About Poetry Therapy

The term Poetry Therapy refers to the use of poetry
to promote healing and personal growth



The use of language for the purpose of healing has a chequered history – a case of ancient wisdom having been discarded in favour of more advanced or ‘civilised’ practices, only to be rediscovered in modern times and found to have a firm basis in science.

Primitive societies made use of rituals in which shamans chanted runes or spells for the wellbeing of their community or an individual. The ancient Egyptians showed that they knew the power of the Word when they wrote healing remedies on papyrus which was then soaked in water and the liquid drunk by the patient so as to accelerate healing.

In Greek and Roman myth, Apollo was the god of both poetry and medicine (among other attributes), suggesting that the two arts were linked from earliest times. The Greek playwright Aeschylus wrote that ‘Words are the physicians of the mind diseased’, and the first known use of verse to treat the mentally ill was by the first-century Roman physician Soranus, who prescribed comic (verse) theatre for patients who were depressed and tragic for those afflicted by mania.

From the fall of the Roman Empire until modern times the Christian church exploited the power of language to an extraordinary degree in the form of collective recital of prayers in the Mass, hymns, litanies, rosaries, blessings, and absolution of sins in the Confessional – part of the ostensible purpose of which was the purification of the soul, but with the undoubted side-effect of healing psychological distress and even alleviating physical pain.

An interesting early revival of literature and poetry therapy occurred in 1751 with the foundation by Benjamin Franklin of the first hospital in the United States, the Pennsylvania Hospital, where reading and creative writing were prescribed as ancillary treatments for mental illness.

In modern times recognition of the power of poetry began with the psychologists Freud, Adler, Jung and others – it was Freud who said ‘It was not I, but the poet who discovered the subconscious’ – though only later did physicians identify the use of poetry in medicine as ‘poetry therapy’. In the USA in the 1960s and 70s ‘group therapy’ became popular, along with group discussion of therapeutic poetry, and in 1969 the Association of Poetry Therapy was founded (now the National Association for Poetry Therapy).

British healthcare was slow to catch up with the American movement, but since the 1990s the arts (including poetry) have found their place in hospitals and now in humanities courses in medical schools, and the Poetry Society’s ‘Poetry Places’ scheme has facilitated many innovative poetry-in-health projects in hospitals, care homes and GPs’ surgeries.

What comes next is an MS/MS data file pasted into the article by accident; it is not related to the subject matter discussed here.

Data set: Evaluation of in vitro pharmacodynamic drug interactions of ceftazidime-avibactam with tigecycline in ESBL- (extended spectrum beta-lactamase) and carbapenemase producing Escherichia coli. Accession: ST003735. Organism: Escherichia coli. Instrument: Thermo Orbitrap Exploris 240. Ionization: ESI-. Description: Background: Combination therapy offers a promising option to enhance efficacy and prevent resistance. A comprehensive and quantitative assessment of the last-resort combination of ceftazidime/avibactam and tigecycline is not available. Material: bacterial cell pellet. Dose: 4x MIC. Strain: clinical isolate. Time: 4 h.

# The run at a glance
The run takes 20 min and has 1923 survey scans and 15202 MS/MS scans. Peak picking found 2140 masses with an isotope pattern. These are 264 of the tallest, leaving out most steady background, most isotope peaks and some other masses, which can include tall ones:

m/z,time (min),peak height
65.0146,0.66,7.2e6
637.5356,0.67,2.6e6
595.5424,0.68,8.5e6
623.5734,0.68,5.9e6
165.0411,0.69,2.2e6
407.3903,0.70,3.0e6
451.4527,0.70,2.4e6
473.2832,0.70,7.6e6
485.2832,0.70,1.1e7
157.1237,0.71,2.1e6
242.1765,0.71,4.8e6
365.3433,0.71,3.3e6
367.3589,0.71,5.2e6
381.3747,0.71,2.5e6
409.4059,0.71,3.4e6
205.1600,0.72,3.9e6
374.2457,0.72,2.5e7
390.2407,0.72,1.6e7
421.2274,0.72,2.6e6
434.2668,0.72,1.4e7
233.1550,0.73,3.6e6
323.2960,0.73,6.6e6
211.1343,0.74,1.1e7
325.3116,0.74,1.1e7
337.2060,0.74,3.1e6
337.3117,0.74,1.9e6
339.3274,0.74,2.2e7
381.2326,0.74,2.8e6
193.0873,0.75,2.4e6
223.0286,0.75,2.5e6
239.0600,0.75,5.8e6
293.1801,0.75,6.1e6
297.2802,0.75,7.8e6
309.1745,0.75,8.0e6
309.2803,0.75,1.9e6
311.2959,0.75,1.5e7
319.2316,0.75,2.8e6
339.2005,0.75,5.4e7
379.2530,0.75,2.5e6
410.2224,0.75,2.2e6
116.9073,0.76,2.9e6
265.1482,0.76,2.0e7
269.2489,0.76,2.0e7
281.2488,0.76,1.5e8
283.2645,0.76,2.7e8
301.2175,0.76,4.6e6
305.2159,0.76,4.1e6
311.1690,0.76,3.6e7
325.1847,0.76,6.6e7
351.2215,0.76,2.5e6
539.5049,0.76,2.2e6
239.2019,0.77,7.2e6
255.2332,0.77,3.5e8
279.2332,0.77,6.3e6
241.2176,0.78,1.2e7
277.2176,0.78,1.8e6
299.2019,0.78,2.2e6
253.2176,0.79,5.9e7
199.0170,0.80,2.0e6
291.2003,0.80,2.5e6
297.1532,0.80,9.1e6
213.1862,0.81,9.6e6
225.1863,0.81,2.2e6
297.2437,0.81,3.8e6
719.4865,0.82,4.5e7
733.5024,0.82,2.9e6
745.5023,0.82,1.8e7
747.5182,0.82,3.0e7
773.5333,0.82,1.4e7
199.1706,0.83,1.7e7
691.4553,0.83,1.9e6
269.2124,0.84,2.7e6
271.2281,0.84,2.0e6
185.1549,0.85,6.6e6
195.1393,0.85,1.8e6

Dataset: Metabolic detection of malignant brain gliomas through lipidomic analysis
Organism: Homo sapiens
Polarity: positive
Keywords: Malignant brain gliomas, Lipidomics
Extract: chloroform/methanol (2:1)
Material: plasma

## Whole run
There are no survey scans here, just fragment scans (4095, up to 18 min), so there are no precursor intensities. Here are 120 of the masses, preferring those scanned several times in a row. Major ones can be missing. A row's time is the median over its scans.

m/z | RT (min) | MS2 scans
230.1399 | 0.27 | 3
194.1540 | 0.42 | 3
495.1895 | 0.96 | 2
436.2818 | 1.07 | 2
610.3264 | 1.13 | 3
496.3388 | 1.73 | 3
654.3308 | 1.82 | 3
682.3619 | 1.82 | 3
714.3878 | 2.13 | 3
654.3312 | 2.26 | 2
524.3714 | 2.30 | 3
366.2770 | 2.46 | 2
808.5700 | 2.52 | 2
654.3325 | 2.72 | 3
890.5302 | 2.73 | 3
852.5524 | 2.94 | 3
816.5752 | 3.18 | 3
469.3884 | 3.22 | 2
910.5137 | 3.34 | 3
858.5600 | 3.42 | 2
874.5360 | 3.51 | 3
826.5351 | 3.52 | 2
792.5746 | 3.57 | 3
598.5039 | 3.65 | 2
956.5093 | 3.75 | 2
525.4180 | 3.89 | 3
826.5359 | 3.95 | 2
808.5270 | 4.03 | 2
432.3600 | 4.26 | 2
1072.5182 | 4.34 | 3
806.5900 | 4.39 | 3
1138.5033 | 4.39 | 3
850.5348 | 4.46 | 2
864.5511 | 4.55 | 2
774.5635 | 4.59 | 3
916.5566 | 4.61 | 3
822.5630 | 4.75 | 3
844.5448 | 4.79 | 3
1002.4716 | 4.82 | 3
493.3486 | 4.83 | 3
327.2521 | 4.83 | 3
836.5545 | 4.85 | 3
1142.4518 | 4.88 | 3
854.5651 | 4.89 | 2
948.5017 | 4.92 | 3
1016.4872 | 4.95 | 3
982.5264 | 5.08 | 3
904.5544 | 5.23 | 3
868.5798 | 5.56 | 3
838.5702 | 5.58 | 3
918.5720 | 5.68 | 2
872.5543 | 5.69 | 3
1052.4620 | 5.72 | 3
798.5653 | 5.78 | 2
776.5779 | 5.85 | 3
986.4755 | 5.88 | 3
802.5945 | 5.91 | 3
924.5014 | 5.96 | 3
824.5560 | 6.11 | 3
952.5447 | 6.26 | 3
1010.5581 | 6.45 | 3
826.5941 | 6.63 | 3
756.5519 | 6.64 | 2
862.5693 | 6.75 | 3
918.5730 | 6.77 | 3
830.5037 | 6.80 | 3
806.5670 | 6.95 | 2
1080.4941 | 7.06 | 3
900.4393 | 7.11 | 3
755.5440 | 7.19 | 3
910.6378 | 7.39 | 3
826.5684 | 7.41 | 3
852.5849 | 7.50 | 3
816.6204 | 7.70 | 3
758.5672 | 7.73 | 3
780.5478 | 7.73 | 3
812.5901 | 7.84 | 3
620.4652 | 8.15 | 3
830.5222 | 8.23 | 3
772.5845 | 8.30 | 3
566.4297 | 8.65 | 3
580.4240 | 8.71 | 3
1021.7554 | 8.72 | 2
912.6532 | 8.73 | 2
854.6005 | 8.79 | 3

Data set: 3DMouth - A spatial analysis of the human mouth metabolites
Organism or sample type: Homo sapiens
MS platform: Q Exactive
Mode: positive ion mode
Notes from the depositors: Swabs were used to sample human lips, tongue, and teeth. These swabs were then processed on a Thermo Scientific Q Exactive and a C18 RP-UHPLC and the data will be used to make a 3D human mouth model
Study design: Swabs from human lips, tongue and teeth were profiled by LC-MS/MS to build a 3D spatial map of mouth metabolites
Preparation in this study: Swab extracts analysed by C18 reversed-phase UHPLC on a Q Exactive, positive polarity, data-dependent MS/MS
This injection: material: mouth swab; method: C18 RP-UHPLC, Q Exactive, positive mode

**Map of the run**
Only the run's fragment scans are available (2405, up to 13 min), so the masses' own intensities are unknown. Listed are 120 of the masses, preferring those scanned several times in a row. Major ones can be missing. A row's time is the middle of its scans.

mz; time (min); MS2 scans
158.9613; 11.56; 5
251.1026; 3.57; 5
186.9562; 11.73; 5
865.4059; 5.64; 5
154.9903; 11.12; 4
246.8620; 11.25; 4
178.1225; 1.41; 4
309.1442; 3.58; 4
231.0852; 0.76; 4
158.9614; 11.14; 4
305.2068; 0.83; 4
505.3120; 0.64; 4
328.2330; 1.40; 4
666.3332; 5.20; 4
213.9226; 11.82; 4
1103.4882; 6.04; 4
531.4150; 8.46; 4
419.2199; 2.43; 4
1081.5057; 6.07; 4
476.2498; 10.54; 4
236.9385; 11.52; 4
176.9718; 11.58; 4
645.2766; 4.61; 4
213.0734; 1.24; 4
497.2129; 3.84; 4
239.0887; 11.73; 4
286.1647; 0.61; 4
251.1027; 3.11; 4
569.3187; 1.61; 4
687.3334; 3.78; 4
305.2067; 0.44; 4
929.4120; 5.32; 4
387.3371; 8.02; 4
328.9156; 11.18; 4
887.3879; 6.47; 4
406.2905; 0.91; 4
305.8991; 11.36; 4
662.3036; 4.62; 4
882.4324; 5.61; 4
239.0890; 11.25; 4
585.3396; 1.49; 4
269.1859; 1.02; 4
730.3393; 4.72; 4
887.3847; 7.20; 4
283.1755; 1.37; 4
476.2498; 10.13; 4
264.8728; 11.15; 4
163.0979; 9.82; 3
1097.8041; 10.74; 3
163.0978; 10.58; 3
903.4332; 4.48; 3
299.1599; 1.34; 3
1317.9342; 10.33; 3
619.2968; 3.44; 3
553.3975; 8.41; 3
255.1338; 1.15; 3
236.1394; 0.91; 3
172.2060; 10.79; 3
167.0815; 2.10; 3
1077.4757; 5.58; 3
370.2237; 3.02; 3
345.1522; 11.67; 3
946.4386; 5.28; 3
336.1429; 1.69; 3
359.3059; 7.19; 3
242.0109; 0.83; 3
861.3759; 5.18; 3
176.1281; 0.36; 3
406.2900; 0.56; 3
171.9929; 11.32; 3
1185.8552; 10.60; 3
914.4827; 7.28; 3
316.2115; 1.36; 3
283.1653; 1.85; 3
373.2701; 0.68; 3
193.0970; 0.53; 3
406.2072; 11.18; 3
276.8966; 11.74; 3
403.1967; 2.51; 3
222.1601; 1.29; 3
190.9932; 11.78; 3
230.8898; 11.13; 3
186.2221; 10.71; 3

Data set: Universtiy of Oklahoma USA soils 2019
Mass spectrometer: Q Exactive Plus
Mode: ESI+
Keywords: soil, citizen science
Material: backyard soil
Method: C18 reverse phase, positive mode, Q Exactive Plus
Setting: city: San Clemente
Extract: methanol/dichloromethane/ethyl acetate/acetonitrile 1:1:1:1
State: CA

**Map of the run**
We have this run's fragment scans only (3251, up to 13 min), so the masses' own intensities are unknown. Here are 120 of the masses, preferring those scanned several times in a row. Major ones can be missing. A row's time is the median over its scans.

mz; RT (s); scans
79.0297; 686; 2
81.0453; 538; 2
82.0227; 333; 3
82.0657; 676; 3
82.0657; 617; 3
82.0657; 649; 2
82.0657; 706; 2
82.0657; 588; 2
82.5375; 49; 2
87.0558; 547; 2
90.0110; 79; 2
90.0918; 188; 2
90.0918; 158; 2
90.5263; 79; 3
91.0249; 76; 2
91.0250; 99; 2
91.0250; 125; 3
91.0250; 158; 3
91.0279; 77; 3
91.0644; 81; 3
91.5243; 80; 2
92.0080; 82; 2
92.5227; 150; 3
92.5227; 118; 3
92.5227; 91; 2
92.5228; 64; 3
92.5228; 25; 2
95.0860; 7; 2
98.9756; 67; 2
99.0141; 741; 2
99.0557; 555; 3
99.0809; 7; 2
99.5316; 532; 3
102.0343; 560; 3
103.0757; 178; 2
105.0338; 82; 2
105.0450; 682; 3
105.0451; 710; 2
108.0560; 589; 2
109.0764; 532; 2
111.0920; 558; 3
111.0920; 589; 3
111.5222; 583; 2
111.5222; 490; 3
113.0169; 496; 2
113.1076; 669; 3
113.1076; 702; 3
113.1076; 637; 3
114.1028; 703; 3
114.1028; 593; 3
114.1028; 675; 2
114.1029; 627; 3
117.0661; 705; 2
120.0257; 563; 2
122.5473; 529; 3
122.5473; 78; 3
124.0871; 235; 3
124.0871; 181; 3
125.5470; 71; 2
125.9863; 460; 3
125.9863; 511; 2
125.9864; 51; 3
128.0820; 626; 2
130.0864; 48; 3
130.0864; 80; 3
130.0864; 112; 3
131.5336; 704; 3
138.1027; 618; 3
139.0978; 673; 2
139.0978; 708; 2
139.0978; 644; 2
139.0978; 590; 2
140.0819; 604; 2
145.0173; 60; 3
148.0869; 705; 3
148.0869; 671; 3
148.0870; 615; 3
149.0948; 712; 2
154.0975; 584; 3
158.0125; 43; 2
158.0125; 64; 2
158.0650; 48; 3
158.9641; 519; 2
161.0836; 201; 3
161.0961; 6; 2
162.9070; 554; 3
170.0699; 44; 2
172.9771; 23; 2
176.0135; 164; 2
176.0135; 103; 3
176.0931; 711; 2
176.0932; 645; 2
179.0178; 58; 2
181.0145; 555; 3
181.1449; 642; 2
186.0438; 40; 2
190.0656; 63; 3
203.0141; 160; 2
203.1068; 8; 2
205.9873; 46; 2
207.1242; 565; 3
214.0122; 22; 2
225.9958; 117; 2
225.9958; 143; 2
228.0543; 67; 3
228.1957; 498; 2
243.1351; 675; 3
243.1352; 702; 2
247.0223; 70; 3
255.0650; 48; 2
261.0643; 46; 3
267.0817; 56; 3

What is Poetry Therapy?

There are two distinct forms of poetry therapy normally used in healthcare. The first involves reading and discussing poems carefully chosen to reflect or focus on a person’s or group’s psychological state or needs. In the second, participants write their own poetry, putting in tangible form their thoughts and feelings so as to ease their anxieties and further their understanding of and confidence in themselves. Both forms are normally conducted by a ‘facilitator’ or ‘poetry therapist’.

But there is a third way of making therapeutic use of poetry. It involves spending time alone with a poem that is relevant to the reader’s situation, and contemplating or meditating on it many times over a period of time. A good poem is the distillation of a poet’s highest thought and imagination, expressed in the most potent words he or she can command, and it can often take many readings for the reader to absorb its full meaning. If it is a poem you respond to strongly, the more often you read it – especially if you can read it aloud – the more it will enter your memory and subconscious mind, until it becomes almost part of your own emotional experience. You may find yourself entering into a hypnotic exchange with it, not only enlarging its meaning as it makes more and more connections with your experience and imagination, but making it increasingly powerful whenever you return to it. It will strengthen your emotional reserves and induce in you a state of calm, acting as a restorative in times of distress.


Sources of therapeutic poems

This website aims to support the therapeutic use of poetry in relation to illness in two ways:
1) by identifying poems which I and others have found most helpful in coping with our illnesses, listing those that are contained in my anthology Through Corridors of Light (many of these are also on the internet);
and 2) by displaying poems suggested by visitors to this site which they have found particularly helpful. You can see those sent in so far by going to the Visitors’ Page, where you can also enter your own Poem Suggestions.

For further sources of therapeutic poetry, and books about the use of poetry in therapy, go to Books & Links.


Through Corridors of Light jacket

Through Corridors of Light

Poems of Consolation in Time of Illness

Royalties to be donated to ME Research UK

232pp attractively illustrated throughout with line drawings.
Published in the UK by Lion Hudson @£9.99 and
in the US by Trafalgar Square Publishing @$14.00
or order direct from me @£7.99 post free (UK customers).
To pay by cheque, or for overseas customers to ascertain postal cost, please contact me.